James Ley reviews 'Vernon God Little' by D.B.C. Pierre

James Ley reviews 'Vernon God Little' by D.B.C. Pierre

Vernon God Little

by D.B.C. Pierre

Faber, $29.95 pb, 279 pp, 0571216420

‘The fucken oozing nakedness, the despair of being such a vulnerable egg-sac of a critter, like, a so-called human being, just sickens me sometimes, especially right now. The Human Condition Mom calls it. Watch out for that fucker.’

The speaker of these lines, fifteen-year-old Vernon Little, is a literary descendant of Huckleberry Finn. Like Huck, Vernon narrates his story in his own idiosyncratic vernacular, complete with dodgy grammar and malapropisms. As a comic monologue, Vernon God Little is not quite in the same league as Twain’s masterpiece, but much of its appeal springs from the quality of Vernon’s voice, his flashes of insightful cynicism, his erratic flair for metaphor, his crude puns, and the energetic discontent with which he interprets the world. Vernon has a foul mouth and one of the most flagrant cases of anal-fixation in all of literature, but he remains likeable, primarily because he manages to reveal – to the reader, if no one else – that beneath his prickly exterior he is insecure and vulnerable.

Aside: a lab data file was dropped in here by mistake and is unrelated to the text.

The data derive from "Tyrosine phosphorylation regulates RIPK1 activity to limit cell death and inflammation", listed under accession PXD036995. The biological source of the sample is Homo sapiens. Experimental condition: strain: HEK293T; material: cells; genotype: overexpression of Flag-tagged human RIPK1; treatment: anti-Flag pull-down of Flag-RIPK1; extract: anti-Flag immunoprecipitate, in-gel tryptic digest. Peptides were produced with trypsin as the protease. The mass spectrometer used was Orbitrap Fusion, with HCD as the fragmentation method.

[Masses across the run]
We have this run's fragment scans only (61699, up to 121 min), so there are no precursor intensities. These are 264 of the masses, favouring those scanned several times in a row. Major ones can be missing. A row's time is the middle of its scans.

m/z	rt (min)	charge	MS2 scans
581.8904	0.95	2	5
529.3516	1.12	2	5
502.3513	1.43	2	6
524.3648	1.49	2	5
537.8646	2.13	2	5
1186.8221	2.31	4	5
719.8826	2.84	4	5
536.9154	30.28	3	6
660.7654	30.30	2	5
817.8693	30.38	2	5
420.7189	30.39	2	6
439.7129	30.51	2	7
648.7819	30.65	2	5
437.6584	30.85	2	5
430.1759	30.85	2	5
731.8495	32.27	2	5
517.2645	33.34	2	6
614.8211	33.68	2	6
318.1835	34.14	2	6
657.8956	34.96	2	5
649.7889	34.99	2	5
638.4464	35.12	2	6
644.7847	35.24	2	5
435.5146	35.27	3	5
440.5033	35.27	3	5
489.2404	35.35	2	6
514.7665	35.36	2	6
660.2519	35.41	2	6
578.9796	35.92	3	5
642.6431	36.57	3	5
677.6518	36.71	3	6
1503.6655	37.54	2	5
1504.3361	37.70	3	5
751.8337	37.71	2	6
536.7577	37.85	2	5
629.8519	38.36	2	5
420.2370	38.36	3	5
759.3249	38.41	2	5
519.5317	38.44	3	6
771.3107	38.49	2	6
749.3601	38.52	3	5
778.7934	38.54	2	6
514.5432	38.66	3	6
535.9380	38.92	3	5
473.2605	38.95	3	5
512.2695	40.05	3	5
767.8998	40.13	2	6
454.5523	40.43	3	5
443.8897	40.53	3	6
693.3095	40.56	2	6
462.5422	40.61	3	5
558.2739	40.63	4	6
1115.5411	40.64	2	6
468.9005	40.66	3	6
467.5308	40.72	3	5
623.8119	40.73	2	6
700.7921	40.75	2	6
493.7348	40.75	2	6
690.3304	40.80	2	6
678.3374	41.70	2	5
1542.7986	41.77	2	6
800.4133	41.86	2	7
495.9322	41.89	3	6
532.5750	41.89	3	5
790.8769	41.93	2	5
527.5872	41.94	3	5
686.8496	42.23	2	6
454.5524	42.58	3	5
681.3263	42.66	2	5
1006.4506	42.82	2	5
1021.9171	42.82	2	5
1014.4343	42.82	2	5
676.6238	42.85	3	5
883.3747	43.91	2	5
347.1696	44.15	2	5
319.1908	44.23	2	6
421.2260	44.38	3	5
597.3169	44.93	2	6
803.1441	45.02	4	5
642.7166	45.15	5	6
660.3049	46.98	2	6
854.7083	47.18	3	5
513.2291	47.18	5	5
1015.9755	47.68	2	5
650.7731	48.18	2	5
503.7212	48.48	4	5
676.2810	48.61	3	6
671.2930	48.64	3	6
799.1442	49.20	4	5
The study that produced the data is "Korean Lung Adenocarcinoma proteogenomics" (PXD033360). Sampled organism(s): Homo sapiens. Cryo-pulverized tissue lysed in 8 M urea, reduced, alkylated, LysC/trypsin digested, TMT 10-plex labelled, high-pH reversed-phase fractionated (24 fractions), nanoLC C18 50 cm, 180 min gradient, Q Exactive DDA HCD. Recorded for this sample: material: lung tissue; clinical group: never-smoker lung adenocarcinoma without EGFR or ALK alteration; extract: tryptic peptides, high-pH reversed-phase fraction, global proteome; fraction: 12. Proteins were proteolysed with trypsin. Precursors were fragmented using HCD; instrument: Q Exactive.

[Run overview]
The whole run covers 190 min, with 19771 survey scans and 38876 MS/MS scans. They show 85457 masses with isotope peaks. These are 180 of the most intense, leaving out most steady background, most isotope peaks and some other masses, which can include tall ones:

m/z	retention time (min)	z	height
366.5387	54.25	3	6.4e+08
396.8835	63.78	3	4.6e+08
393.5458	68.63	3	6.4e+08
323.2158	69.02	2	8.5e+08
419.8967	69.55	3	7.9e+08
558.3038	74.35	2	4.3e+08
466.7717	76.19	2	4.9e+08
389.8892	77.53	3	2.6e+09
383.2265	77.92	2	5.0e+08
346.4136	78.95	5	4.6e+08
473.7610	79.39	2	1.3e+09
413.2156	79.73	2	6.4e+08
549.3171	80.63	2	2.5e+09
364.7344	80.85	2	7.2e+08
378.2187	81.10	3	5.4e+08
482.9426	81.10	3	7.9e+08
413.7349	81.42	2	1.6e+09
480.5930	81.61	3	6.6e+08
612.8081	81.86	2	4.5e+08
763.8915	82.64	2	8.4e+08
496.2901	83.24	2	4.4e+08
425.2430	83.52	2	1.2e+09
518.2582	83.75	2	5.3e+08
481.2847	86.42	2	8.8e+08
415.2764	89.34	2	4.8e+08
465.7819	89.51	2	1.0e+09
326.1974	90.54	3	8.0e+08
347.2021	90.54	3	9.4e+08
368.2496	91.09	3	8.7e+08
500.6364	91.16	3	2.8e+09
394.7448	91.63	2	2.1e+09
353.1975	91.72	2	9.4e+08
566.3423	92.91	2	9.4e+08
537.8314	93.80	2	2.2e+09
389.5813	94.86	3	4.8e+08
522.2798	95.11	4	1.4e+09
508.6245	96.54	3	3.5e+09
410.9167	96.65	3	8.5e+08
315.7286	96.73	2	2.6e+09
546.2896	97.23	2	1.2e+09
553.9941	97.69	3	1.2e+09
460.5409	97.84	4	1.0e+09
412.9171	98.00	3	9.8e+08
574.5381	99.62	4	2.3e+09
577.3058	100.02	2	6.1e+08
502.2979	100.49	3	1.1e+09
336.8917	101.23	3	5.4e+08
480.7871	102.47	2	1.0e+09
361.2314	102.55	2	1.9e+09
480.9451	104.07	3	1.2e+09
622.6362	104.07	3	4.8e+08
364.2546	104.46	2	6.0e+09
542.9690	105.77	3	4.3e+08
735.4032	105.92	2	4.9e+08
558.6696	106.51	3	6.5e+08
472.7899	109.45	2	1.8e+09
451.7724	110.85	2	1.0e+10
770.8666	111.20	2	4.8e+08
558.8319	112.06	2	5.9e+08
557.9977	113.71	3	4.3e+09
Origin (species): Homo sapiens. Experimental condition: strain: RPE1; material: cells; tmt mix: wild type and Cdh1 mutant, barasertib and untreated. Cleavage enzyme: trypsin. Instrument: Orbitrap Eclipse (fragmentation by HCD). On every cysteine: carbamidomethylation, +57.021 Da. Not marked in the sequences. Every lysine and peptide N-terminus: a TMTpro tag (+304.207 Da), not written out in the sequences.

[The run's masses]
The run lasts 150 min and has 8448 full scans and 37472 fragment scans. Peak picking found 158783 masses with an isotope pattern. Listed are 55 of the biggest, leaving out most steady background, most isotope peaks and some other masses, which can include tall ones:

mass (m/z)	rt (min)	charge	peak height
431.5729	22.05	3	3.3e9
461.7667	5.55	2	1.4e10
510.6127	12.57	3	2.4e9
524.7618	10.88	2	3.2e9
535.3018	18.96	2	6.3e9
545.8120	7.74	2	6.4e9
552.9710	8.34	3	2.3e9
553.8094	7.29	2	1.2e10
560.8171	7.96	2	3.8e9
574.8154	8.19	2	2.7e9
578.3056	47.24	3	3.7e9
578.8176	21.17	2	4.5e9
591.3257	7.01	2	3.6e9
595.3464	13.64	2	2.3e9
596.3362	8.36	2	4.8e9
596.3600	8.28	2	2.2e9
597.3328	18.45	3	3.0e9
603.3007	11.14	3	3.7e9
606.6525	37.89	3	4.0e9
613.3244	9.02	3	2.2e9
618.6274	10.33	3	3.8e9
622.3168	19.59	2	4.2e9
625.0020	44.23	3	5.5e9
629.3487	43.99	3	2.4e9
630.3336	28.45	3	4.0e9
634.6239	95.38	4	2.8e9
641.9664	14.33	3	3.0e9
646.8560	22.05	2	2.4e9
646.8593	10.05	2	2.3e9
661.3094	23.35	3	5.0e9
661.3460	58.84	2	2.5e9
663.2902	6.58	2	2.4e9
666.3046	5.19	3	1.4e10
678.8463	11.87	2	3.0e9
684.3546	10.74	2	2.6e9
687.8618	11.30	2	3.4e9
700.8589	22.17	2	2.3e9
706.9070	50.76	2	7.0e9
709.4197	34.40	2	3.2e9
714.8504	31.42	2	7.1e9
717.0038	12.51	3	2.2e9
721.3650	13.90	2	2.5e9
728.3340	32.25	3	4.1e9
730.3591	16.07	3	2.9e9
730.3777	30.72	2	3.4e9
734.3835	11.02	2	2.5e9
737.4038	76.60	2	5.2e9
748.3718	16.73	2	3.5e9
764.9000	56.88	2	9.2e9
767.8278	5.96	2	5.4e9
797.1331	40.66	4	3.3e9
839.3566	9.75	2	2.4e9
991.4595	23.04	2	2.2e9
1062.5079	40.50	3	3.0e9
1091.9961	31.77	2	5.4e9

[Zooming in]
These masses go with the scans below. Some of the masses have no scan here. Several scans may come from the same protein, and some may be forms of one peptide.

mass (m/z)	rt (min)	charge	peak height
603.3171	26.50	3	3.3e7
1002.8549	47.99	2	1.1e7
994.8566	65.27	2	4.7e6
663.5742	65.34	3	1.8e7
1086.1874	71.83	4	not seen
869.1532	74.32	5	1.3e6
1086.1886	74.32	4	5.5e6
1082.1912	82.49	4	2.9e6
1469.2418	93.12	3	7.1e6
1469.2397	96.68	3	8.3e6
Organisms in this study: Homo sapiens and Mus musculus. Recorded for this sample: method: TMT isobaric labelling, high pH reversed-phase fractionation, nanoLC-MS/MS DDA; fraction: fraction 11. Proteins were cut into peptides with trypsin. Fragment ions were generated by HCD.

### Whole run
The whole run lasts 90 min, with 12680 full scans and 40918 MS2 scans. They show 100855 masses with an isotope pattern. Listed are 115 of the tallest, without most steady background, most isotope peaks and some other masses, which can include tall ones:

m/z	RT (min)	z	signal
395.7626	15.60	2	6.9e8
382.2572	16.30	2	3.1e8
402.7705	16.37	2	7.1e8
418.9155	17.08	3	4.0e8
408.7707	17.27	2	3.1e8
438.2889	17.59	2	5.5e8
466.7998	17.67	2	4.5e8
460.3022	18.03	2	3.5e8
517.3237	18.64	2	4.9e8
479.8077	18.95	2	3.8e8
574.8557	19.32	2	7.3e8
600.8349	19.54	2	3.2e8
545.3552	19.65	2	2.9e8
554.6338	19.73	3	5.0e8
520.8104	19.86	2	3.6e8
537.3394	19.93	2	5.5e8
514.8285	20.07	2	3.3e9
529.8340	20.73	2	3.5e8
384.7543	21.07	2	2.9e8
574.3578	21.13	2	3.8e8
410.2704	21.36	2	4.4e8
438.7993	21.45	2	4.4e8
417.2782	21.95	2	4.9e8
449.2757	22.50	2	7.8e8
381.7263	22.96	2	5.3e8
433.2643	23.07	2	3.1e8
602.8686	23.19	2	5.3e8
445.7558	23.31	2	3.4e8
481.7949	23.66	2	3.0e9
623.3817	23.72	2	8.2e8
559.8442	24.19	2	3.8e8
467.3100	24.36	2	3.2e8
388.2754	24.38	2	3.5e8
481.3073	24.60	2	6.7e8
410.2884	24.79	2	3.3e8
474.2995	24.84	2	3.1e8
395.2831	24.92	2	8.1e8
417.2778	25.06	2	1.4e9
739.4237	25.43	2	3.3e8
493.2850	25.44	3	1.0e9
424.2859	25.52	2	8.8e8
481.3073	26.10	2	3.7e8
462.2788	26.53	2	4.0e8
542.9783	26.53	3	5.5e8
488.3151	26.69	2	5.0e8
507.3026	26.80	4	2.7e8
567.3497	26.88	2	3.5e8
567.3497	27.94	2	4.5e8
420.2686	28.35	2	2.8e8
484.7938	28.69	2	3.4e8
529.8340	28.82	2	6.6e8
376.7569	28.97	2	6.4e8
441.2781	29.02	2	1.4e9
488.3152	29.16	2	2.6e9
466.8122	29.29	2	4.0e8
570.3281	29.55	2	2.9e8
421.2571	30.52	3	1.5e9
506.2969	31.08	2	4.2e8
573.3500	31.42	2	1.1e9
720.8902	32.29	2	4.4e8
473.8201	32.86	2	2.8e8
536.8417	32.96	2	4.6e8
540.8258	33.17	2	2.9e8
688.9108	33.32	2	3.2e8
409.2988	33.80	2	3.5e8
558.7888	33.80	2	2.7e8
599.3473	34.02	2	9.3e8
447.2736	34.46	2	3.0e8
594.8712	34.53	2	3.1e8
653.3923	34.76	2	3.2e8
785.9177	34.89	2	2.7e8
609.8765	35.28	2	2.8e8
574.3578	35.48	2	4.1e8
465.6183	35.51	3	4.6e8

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James Ley

James Ley

James Ley is an essayist and literary critic who lives in Melbourne. A former Editor of Sydney Review of Books, he has been a regular contributor to ABR since 2003.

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